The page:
Housing Matters in Santa Cruz said it helped 427 people into homes last year. Other organizations also helped hundreds more find homes. (Stephen Baxter — Santa Cruz Local file)

Why we wrote this story

A Santa Cruz Local story this year prompted a reader to ask: How many unhoused people in Santa Cruz County found permanent homes in recent years?

SANTA CRUZ >> There have been about 1,800 to 2,300 unhoused people in Santa Cruz County in recent years, and at least 1,000 people each year have found housing through city, county and nonprofit programs, according to county records. 

The net number of unhoused people has remained fairly constant, but the individuals are often different. Some people find housing and others become homeless each year. 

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County staff track this measure of progress in addressing homelessness — but it’s not easily found.

Robert Ratner, director of the county’s Housing for Health Division, said housing exits are a key metric, but not the whole picture. A housing exit is when an unhoused person moves into permanent housing, not including a shelter or transitional housing.

“We’ve got to have information to know how well we’re doing on that, and what’s working and not working. Otherwise it’s just not a good use of time, money, and public resources,” Ratner said in an interview with Santa Cruz Local.

“Housing exits” are measured in households. For example, in Fiscal Year 2019-2020, 808 people from 452 households found housing.  (County of Santa Cruz)

To compile how many homeless people found homes, 21 participating agencies participate in the county’s Homeless Management Information System (HMIS). 

  • 808 people from 452 households found homes in Fiscal Year 2019-2020.
  • 1,141 people from 742 households found homes in Fiscal Year 2020-2021. 
  • 1,053 people from 615 households found homes in Fiscal Year 2021-2022
  • 1,301 people from 737 households found homes in Fiscal Year 2022-2023.

There were 21 participating agencies in HMIS as of July 2023: 

  • Abode Services.
  • Association of Faith Communities.
  • Bill Wilson Center.
  • Cabrillo College.
  • City of Santa Cruz.
  • Community Action Board of Santa Cruz County.
  • Covenant House.
  • Downtown Streets Team.
  • Encompass Community Services.
  • Families In Transition.
  • Front Street Housing Inc.
  • Housing Authority of the County of Santa Cruz.
  • Housing Matters.
  • Nation’s Finest.
  • Pajaro Valley Shelter Services.
  • Salvation Army.
  • Santa Cruz County Health Services Agency.
  • Santa Cruz County Human Services Department.
  • Siena House.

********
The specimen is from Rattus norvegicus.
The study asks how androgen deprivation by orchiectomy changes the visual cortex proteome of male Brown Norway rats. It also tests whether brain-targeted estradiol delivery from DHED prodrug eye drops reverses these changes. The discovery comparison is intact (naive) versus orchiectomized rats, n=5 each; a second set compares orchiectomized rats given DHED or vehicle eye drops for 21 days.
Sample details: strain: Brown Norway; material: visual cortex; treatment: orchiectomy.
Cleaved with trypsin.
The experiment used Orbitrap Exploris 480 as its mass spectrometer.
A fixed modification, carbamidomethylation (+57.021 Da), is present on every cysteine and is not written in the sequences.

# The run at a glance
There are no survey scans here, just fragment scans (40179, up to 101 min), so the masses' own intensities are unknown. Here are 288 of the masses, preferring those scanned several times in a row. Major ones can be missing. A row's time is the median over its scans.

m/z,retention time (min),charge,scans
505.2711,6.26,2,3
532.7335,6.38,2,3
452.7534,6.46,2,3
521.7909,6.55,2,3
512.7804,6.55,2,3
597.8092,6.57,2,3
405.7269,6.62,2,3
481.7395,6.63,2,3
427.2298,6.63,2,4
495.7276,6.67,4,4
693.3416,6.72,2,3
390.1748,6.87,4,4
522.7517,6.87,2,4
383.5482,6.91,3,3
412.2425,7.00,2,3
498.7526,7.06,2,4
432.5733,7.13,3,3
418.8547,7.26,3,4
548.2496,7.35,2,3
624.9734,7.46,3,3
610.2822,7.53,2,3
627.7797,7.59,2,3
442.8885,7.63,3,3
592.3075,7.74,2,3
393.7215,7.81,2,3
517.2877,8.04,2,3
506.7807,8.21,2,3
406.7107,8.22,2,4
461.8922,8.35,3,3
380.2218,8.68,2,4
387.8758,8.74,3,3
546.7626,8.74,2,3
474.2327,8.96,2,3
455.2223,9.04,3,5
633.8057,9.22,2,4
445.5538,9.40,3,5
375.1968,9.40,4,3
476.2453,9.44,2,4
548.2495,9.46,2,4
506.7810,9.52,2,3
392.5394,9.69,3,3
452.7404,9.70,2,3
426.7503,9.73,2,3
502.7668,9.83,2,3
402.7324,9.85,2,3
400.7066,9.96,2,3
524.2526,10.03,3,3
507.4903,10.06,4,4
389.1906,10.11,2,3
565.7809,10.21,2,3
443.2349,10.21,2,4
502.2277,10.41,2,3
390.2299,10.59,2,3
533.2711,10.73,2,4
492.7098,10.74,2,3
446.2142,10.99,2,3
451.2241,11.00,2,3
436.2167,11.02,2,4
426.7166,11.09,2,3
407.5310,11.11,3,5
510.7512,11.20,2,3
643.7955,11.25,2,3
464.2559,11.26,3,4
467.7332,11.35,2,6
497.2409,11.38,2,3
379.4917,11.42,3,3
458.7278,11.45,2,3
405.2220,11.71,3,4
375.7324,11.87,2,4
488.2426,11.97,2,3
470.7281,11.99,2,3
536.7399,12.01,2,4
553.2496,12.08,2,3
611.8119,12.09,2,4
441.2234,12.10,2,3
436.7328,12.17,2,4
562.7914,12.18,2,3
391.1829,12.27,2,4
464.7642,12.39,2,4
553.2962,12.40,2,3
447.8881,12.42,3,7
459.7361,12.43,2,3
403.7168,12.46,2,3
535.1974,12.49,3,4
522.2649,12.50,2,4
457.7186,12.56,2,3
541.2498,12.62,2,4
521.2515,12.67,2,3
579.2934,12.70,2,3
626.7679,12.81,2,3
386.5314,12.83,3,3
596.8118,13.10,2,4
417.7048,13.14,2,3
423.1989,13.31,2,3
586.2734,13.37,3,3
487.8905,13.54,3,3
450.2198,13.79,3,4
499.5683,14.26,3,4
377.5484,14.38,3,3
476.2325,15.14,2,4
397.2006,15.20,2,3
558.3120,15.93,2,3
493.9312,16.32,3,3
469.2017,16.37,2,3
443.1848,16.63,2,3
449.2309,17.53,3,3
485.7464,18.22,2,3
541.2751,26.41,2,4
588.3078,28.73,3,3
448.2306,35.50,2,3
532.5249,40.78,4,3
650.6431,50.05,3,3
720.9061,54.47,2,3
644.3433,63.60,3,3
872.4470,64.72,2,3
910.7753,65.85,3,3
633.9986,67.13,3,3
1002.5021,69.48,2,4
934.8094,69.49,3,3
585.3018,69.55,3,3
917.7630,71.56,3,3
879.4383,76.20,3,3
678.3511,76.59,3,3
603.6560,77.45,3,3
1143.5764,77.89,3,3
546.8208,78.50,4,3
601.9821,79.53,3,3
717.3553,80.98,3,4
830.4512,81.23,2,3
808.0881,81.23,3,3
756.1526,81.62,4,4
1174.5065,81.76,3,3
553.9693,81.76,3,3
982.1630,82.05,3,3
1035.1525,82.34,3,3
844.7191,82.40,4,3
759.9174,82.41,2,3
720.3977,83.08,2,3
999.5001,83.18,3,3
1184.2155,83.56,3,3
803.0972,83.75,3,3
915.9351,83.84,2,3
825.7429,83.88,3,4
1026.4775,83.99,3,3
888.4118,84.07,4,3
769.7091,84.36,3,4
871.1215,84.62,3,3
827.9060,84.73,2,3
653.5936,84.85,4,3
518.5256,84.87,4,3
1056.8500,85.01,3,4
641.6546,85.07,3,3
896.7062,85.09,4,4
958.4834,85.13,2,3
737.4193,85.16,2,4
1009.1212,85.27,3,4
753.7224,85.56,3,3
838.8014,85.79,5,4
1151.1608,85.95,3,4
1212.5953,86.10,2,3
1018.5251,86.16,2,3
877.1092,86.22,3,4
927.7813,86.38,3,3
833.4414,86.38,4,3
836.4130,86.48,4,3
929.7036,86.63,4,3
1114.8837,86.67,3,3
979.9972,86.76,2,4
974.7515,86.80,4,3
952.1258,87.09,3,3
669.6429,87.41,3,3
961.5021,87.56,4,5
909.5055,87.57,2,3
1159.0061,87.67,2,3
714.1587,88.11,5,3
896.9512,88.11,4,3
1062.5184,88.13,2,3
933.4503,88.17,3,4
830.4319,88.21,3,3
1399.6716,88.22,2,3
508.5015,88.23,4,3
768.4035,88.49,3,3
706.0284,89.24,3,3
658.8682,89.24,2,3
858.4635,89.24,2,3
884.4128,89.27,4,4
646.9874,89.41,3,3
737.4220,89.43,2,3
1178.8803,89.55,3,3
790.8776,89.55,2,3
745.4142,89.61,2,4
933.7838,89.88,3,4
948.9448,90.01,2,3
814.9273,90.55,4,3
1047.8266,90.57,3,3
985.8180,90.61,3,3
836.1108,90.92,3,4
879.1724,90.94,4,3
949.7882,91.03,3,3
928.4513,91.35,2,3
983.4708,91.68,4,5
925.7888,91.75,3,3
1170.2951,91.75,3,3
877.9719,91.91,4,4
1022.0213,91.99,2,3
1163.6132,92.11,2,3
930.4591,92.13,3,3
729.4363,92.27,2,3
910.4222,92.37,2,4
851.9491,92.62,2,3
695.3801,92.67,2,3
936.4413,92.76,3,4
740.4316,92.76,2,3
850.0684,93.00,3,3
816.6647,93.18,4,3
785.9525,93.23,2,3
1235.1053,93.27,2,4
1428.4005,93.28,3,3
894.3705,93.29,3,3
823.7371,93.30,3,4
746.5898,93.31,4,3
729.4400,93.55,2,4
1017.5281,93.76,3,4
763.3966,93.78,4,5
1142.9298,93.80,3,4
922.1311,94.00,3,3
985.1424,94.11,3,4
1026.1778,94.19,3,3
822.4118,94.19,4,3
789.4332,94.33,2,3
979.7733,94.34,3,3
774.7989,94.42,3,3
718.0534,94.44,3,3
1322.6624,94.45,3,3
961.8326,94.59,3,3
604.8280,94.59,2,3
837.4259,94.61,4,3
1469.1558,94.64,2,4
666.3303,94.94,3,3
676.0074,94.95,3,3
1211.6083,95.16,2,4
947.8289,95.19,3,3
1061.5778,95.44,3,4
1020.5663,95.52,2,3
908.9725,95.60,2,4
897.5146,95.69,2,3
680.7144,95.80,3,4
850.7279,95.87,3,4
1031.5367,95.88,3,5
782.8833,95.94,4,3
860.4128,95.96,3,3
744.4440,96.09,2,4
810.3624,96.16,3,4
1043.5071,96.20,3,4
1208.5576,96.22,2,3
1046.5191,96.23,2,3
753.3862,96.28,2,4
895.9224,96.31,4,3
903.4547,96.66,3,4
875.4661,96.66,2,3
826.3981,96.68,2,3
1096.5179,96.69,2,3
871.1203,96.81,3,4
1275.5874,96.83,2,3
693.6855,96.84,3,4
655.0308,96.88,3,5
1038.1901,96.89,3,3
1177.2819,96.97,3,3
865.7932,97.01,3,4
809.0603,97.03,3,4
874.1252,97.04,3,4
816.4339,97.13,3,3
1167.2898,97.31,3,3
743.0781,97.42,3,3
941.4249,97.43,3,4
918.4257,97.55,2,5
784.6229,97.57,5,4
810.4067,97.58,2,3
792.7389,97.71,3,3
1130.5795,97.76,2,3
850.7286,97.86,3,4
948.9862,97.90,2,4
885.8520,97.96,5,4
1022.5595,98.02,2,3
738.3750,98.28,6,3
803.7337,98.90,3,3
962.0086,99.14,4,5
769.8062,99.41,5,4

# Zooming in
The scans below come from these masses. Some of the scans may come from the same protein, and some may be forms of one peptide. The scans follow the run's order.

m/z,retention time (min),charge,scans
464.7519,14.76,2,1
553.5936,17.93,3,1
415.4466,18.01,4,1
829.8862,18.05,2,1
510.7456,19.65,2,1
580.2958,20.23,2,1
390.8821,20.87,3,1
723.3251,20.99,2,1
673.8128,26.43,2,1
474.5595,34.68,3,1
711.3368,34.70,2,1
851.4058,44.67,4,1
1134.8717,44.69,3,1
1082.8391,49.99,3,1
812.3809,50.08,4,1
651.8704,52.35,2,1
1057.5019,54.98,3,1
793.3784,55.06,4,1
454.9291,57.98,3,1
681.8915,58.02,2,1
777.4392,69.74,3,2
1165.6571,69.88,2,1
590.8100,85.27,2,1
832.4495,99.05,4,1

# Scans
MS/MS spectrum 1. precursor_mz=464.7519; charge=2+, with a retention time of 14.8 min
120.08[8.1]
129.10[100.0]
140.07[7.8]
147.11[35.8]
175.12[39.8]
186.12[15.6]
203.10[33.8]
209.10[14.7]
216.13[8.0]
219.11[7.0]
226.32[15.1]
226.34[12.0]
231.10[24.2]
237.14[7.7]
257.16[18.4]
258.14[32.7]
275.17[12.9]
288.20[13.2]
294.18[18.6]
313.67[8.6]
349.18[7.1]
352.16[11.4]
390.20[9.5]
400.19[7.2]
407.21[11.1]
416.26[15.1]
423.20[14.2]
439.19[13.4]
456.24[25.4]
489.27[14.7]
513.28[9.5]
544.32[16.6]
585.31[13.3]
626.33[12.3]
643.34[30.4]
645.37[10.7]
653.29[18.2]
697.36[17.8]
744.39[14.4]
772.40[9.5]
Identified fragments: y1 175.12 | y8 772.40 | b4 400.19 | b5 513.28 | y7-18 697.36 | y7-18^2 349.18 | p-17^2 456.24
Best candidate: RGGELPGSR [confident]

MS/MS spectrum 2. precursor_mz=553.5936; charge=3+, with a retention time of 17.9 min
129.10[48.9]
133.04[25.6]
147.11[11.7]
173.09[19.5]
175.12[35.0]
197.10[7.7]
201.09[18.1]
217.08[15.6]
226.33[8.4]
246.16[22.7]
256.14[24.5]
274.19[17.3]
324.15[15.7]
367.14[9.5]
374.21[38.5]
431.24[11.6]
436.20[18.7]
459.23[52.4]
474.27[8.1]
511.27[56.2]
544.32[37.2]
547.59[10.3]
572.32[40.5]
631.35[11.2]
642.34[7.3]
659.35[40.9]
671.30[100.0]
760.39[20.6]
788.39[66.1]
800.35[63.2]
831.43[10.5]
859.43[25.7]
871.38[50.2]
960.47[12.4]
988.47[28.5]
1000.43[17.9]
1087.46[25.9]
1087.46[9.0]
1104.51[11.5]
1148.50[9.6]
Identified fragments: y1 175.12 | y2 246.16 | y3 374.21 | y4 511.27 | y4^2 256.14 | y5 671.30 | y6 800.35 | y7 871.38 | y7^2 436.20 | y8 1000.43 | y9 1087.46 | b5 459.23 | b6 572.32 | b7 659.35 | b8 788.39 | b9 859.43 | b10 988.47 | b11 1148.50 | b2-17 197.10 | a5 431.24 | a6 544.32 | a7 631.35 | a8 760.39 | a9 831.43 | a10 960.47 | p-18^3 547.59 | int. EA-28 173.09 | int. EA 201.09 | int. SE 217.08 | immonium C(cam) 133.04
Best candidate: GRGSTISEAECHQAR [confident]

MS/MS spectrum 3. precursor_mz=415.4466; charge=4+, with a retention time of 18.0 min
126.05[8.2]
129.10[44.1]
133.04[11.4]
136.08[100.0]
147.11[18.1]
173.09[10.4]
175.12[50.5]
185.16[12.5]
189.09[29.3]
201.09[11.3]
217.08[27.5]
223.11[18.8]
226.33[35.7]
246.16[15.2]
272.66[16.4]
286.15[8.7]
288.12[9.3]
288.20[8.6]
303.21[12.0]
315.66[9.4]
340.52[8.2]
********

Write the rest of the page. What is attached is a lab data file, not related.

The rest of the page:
• US Department of Veterans Affair.
  • Wings Homeless Advocacy.

Housing Authority vouchers

These HMIS figures include vouchers that subsidize rent provided by the Housing Authority of the County of Santa Cruz. Because unhoused people are often in several programs, county HMIS reports systematically prevent double counting of people who found homes. 

Housing Authority vouchers helped 345 unhoused people find homes in Fiscal Year 2022-2023, wrote Tom Graham, the Housing Authority’s deputy executive director. The vouchers helped an average of about 250 unhoused people find homes each year from 2019 to 2023. 

People typically wait years to get a voucher, then often have trouble finding landlords to accept vouchers.

There are 5,519 households receiving rental assistance with a voucher in Santa Cruz County, said Graham. About 20% of these, or 1,135 voucher holders, were homeless when they received the voucher. 

Robert Ratner, director of the county’s Housing for Health Division, speaks to the Watsonville City Council during a March study session on homelessness. (Fidel M. Soto — Santa Cruz Local file) 

Ratner said that putting a person in an apartment does not necessarily make them housed forever. There are often other problems that contributed to their homelessness that can include disabilities, mental health problems, addiction and troubled relationships.

Allowing people to seek housing as a chosen group can be more cost efficient and avoid social isolation.

“Our housing efforts are really focused on helping people be with the people they want to be when they move in,” said Ratner.

Additionally, applying for housing as a household can facilitate two or three people at a time moving into a housing unit, instead of only one. However, households with histories of domestic abuse, for instance, would likely prompt separate housing.

“If one person moves into a one-bedroom versus two or three, we’re actually helping more people get off the streets,” Ratner said. 

A photo showing a tarp set up on a sidewalk, under the overhang of building. The building's windows are covered in advertisements for housing that say "Now Leasing."

A person takes shelter near an advertisement for market-rate apartments on Pacific Avenue in Santa Cruz in January. (Stephen Baxter — Santa Cruz Local) 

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Tyler Maldonado holds a degree in English from the University of California, Berkeley. He writes about housing, homelessness and the environment. He lives in Santa Cruz County.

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Stephen Baxter is a co-founder and editor of Santa Cruz Local. He covers Santa Cruz County government.